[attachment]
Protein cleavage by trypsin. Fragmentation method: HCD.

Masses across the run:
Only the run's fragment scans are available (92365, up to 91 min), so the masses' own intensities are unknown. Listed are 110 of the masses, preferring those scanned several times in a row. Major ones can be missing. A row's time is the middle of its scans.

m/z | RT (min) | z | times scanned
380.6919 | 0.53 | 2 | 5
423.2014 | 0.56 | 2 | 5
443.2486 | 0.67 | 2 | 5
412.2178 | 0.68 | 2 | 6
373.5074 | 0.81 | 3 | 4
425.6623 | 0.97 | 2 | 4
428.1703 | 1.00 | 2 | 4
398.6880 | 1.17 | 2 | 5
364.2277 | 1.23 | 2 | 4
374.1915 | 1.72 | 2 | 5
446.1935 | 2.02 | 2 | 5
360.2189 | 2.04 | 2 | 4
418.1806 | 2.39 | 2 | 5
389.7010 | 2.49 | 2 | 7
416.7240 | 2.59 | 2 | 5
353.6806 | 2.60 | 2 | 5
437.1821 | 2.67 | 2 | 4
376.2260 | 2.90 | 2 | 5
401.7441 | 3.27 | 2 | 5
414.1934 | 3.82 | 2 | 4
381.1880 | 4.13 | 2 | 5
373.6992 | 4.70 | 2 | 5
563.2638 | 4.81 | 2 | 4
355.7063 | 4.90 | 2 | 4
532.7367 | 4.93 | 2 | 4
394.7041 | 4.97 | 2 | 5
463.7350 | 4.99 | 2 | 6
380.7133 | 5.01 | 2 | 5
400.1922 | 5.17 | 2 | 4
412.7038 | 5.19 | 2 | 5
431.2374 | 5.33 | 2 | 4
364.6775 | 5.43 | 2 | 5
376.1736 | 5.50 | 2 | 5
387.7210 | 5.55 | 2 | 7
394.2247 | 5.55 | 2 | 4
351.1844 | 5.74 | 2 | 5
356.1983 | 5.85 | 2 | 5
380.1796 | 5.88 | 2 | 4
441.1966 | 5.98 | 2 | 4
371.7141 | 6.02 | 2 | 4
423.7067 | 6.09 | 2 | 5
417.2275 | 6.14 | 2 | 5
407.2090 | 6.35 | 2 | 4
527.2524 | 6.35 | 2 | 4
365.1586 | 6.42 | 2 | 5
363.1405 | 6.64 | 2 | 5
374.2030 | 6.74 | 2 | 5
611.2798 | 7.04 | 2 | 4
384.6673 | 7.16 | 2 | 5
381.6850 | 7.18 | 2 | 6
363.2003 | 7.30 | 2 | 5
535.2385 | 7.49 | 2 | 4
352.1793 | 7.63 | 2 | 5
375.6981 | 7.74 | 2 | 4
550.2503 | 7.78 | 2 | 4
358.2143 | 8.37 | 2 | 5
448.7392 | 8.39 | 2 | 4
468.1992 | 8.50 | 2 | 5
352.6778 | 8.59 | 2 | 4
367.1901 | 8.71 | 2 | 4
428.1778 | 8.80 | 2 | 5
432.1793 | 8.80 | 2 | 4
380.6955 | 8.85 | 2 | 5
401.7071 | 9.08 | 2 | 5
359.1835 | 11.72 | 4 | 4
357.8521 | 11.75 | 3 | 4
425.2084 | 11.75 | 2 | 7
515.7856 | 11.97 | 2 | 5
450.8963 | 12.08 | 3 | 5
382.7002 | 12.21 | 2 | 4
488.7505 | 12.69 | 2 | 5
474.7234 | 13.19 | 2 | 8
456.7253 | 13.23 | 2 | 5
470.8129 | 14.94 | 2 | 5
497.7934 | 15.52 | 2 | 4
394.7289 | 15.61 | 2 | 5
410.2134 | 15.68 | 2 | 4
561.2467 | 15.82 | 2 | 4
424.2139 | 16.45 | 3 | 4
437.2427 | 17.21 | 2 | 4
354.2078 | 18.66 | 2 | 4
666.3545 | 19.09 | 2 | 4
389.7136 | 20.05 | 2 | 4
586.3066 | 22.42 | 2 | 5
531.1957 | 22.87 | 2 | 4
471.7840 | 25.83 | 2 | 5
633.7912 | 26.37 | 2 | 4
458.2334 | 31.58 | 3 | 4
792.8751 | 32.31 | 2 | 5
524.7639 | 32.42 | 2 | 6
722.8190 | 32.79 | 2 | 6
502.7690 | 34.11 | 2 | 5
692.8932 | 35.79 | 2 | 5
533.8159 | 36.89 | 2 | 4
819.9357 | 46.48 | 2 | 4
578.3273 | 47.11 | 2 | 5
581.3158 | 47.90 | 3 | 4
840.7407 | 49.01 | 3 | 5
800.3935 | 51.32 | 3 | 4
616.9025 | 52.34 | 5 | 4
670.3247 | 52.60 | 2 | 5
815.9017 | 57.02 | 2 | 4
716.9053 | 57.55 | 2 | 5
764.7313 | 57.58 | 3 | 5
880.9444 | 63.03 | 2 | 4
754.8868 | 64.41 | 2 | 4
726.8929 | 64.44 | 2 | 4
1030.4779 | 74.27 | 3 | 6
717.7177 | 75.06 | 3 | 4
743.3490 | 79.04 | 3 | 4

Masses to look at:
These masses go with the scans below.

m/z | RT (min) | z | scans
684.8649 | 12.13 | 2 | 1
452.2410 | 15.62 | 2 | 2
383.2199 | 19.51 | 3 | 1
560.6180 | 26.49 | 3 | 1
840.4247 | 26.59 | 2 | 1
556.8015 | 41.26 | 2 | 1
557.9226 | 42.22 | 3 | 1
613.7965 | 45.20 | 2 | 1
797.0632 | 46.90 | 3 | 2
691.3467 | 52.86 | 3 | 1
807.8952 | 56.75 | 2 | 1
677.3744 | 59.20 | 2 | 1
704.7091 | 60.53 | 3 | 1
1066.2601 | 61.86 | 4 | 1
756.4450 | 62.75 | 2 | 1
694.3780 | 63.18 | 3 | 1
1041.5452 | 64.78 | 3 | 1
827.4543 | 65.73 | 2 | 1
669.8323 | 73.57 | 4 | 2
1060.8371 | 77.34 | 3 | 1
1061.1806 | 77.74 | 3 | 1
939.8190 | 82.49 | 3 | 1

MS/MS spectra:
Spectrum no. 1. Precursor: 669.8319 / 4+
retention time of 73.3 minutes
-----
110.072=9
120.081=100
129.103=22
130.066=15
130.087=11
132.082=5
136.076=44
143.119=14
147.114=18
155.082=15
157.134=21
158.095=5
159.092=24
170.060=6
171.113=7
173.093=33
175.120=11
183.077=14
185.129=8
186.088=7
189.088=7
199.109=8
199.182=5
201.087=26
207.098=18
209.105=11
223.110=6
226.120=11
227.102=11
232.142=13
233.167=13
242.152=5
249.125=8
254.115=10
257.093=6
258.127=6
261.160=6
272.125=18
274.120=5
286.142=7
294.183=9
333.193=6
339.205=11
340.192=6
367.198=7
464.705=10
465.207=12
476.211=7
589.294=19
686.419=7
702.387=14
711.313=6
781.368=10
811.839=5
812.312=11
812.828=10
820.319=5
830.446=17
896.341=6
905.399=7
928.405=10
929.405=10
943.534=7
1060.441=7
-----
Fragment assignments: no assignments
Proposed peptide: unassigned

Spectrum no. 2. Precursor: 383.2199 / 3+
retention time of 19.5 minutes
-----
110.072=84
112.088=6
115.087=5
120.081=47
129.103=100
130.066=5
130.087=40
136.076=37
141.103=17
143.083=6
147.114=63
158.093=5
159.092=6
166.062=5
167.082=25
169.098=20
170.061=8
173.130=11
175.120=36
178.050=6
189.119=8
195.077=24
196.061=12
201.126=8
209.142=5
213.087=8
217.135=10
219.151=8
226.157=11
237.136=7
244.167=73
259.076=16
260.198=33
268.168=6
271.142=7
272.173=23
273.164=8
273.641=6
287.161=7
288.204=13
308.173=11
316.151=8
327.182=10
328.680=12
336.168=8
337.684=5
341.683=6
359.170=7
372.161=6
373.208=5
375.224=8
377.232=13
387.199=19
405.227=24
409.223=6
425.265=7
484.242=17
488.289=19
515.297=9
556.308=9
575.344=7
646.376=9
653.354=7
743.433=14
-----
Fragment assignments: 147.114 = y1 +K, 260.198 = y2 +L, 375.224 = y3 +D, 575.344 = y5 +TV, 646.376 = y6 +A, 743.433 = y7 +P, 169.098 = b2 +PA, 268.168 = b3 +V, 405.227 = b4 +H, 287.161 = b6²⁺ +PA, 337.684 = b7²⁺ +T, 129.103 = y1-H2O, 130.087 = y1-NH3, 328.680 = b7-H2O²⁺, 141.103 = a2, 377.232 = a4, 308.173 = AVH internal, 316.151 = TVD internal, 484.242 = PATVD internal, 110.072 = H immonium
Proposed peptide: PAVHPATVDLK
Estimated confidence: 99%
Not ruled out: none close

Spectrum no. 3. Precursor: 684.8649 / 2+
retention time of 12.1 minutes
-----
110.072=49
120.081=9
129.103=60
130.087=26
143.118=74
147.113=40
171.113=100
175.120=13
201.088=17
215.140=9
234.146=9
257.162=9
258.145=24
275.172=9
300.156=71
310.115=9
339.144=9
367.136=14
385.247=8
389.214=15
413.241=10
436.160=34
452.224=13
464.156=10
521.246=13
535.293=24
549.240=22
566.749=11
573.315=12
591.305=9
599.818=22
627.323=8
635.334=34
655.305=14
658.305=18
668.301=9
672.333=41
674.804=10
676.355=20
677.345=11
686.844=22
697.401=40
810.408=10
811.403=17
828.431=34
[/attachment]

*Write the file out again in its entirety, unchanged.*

Protein cleavage by trypsin. Fragmentation method: HCD.

Masses across the run:
Only the run's fragment scans are available (92365, up to 91 min), so the masses' own intensities are unknown. Listed are 110 of the masses, preferring those scanned several times in a row. Major ones can be missing. A row's time is the middle of its scans.

m/z | RT (min) | z | times scanned
380.6919 | 0.53 | 2 | 5
423.2014 | 0.56 | 2 | 5
443.2486 | 0.67 | 2 | 5
412.2178 | 0.68 | 2 | 6
373.5074 | 0.81 | 3 | 4
425.6623 | 0.97 | 2 | 4
428.1703 | 1.00 | 2 | 4
398.6880 | 1.17 | 2 | 5
364.2277 | 1.23 | 2 | 4
374.1915 | 1.72 | 2 | 5
446.1935 | 2.02 | 2 | 5
360.2189 | 2.04 | 2 | 4
418.1806 | 2.39 | 2 | 5
389.7010 | 2.49 | 2 | 7
416.7240 | 2.59 | 2 | 5
353.6806 | 2.60 | 2 | 5
437.1821 | 2.67 | 2 | 4
376.2260 | 2.90 | 2 | 5
401.7441 | 3.27 | 2 | 5
414.1934 | 3.82 | 2 | 4
381.1880 | 4.13 | 2 | 5
373.6992 | 4.70 | 2 | 5
563.2638 | 4.81 | 2 | 4
355.7063 | 4.90 | 2 | 4
532.7367 | 4.93 | 2 | 4
394.7041 | 4.97 | 2 | 5
463.7350 | 4.99 | 2 | 6
380.7133 | 5.01 | 2 | 5
400.1922 | 5.17 | 2 | 4
412.7038 | 5.19 | 2 | 5
431.2374 | 5.33 | 2 | 4
364.6775 | 5.43 | 2 | 5
376.1736 | 5.50 | 2 | 5
387.7210 | 5.55 | 2 | 7
394.2247 | 5.55 | 2 | 4
351.1844 | 5.74 | 2 | 5
356.1983 | 5.85 | 2 | 5
380.1796 | 5.88 | 2 | 4
441.1966 | 5.98 | 2 | 4
371.7141 | 6.02 | 2 | 4
423.7067 | 6.09 | 2 | 5
417.2275 | 6.14 | 2 | 5
407.2090 | 6.35 | 2 | 4
527.2524 | 6.35 | 2 | 4
365.1586 | 6.42 | 2 | 5
363.1405 | 6.64 | 2 | 5
374.2030 | 6.74 | 2 | 5
611.2798 | 7.04 | 2 | 4
384.6673 | 7.16 | 2 | 5
381.6850 | 7.18 | 2 | 6
363.2003 | 7.30 | 2 | 5
535.2385 | 7.49 | 2 | 4
352.1793 | 7.63 | 2 | 5
375.6981 | 7.74 | 2 | 4
550.2503 | 7.78 | 2 | 4
358.2143 | 8.37 | 2 | 5
448.7392 | 8.39 | 2 | 4
468.1992 | 8.50 | 2 | 5
352.6778 | 8.59 | 2 | 4
367.1901 | 8.71 | 2 | 4
428.1778 | 8.80 | 2 | 5
432.1793 | 8.80 | 2 | 4
380.6955 | 8.85 | 2 | 5
401.7071 | 9.08 | 2 | 5
359.1835 | 11.72 | 4 | 4
357.8521 | 11.75 | 3 | 4
425.2084 | 11.75 | 2 | 7
515.7856 | 11.97 | 2 | 5
450.8963 | 12.08 | 3 | 5
382.7002 | 12.21 | 2 | 4
488.7505 | 12.69 | 2 | 5
474.7234 | 13.19 | 2 | 8
456.7253 | 13.23 | 2 | 5
470.8129 | 14.94 | 2 | 5
497.7934 | 15.52 | 2 | 4
394.7289 | 15.61 | 2 | 5
410.2134 | 15.68 | 2 | 4
561.2467 | 15.82 | 2 | 4
424.2139 | 16.45 | 3 | 4
437.2427 | 17.21 | 2 | 4
354.2078 | 18.66 | 2 | 4
666.3545 | 19.09 | 2 | 4
389.7136 | 20.05 | 2 | 4
586.3066 | 22.42 | 2 | 5
531.1957 | 22.87 | 2 | 4
471.7840 | 25.83 | 2 | 5
633.7912 | 26.37 | 2 | 4
458.2334 | 31.58 | 3 | 4
792.8751 | 32.31 | 2 | 5
524.7639 | 32.42 | 2 | 6
722.8190 | 32.79 | 2 | 6
502.7690 | 34.11 | 2 | 5
692.8932 | 35.79 | 2 | 5
533.8159 | 36.89 | 2 | 4
819.9357 | 46.48 | 2 | 4
578.3273 | 47.11 | 2 | 5
581.3158 | 47.90 | 3 | 4
840.7407 | 49.01 | 3 | 5
800.3935 | 51.32 | 3 | 4
616.9025 | 52.34 | 5 | 4
670.3247 | 52.60 | 2 | 5
815.9017 | 57.02 | 2 | 4
716.9053 | 57.55 | 2 | 5
764.7313 | 57.58 | 3 | 5
880.9444 | 63.03 | 2 | 4
754.8868 | 64.41 | 2 | 4
726.8929 | 64.44 | 2 | 4
1030.4779 | 74.27 | 3 | 6
717.7177 | 75.06 | 3 | 4
743.3490 | 79.04 | 3 | 4

Masses to look at:
These masses go with the scans below.

m/z | RT (min) | z | scans
684.8649 | 12.13 | 2 | 1
452.2410 | 15.62 | 2 | 2
383.2199 | 19.51 | 3 | 1
560.6180 | 26.49 | 3 | 1
840.4247 | 26.59 | 2 | 1
556.8015 | 41.26 | 2 | 1
557.9226 | 42.22 | 3 | 1
613.7965 | 45.20 | 2 | 1
797.0632 | 46.90 | 3 | 2
691.3467 | 52.86 | 3 | 1
807.8952 | 56.75 | 2 | 1
677.3744 | 59.20 | 2 | 1
704.7091 | 60.53 | 3 | 1
1066.2601 | 61.86 | 4 | 1
756.4450 | 62.75 | 2 | 1
694.3780 | 63.18 | 3 | 1
1041.5452 | 64.78 | 3 | 1
827.4543 | 65.73 | 2 | 1
669.8323 | 73.57 | 4 | 2
1060.8371 | 77.34 | 3 | 1
1061.1806 | 77.74 | 3 | 1
939.8190 | 82.49 | 3 | 1

MS/MS spectra:
Spectrum no. 1. Precursor: 669.8319 / 4+
retention time of 73.3 minutes
-----
110.072=9
120.081=100
129.103=22
130.066=15
130.087=11
132.082=5
136.076=44
143.119=14
147.114=18
155.082=15
157.134=21
158.095=5
159.092=24
170.060=6
171.113=7
173.093=33
175.120=11
183.077=14
185.129=8
186.088=7
189.088=7
199.109=8
199.182=5
201.087=26
207.098=18
209.105=11
223.110=6
226.120=11
227.102=11
232.142=13
233.167=13
242.152=5
249.125=8
254.115=10
257.093=6
258.127=6
261.160=6
272.125=18
274.120=5
286.142=7
294.183=9
333.193=6
339.205=11
340.192=6
367.198=7
464.705=10
465.207=12
476.211=7
589.294=19
686.419=7
702.387=14
711.313=6
781.368=10
811.839=5
812.312=11
812.828=10
820.319=5
830.446=17
896.341=6
905.399=7
928.405=10
929.405=10
943.534=7
1060.441=7
-----
Fragment assignments: no assignments
Proposed peptide: unassigned

Spectrum no. 2. Precursor: 383.2199 / 3+
retention time of 19.5 minutes
-----
110.072=84
112.088=6
115.087=5
120.081=47
129.103=100
130.066=5
130.087=40
136.076=37
141.103=17
143.083=6
147.114=63
158.093=5
159.092=6
166.062=5
167.082=25
169.098=20
170.061=8
173.130=11
175.120=36
178.050=6
189.119=8
195.077=24
196.061=12
201.126=8
209.142=5
213.087=8
217.135=10
219.151=8
226.157=11
237.136=7
244.167=73
259.076=16
260.198=33
268.168=6
271.142=7
272.173=23
273.164=8
273.641=6
287.161=7
288.204=13
308.173=11
316.151=8
327.182=10
328.680=12
336.168=8
337.684=5
341.683=6
359.170=7
372.161=6
373.208=5
375.224=8
377.232=13
387.199=19
405.227=24
409.223=6
425.265=7
484.242=17
488.289=19
515.297=9
556.308=9
575.344=7
646.376=9
653.354=7
743.433=14
-----
Fragment assignments: 147.114 = y1 +K, 260.198 = y2 +L, 375.224 = y3 +D, 575.344 = y5 +TV, 646.376 = y6 +A, 743.433 = y7 +P, 169.098 = b2 +PA, 268.168 = b3 +V, 405.227 = b4 +H, 287.161 = b6²⁺ +PA, 337.684 = b7²⁺ +T, 129.103 = y1-H2O, 130.087 = y1-NH3, 328.680 = b7-H2O²⁺, 141.103 = a2, 377.232 = a4, 308.173 = AVH internal, 316.151 = TVD internal, 484.242 = PATVD internal, 110.072 = H immonium
Proposed peptide: PAVHPATVDLK
Estimated confidence: 99%
Not ruled out: none close

Spectrum no. 3. Precursor: 684.8649 / 2+
retention time of 12.1 minutes
-----
110.072=49
120.081=9
129.103=60
130.087=26
143.118=74
147.113=40
171.113=100
175.120=13
201.088=17
215.140=9
234.146=9
257.162=9
258.145=24
275.172=9
300.156=71
310.115=9
339.144=9
367.136=14
385.247=8
389.214=15
413.241=10
436.160=34
452.224=13
464.156=10
521.246=13
535.293=24
549.240=22
566.749=11
573.315=12
591.305=9
599.818=22
627.323=8
635.334=34
655.305=14
658.305=18
668.301=9
672.333=41
674.804=10
676.355=20
677.345=11
686.844=22
697.401=40
810.408=10
811.403=17
828.431=34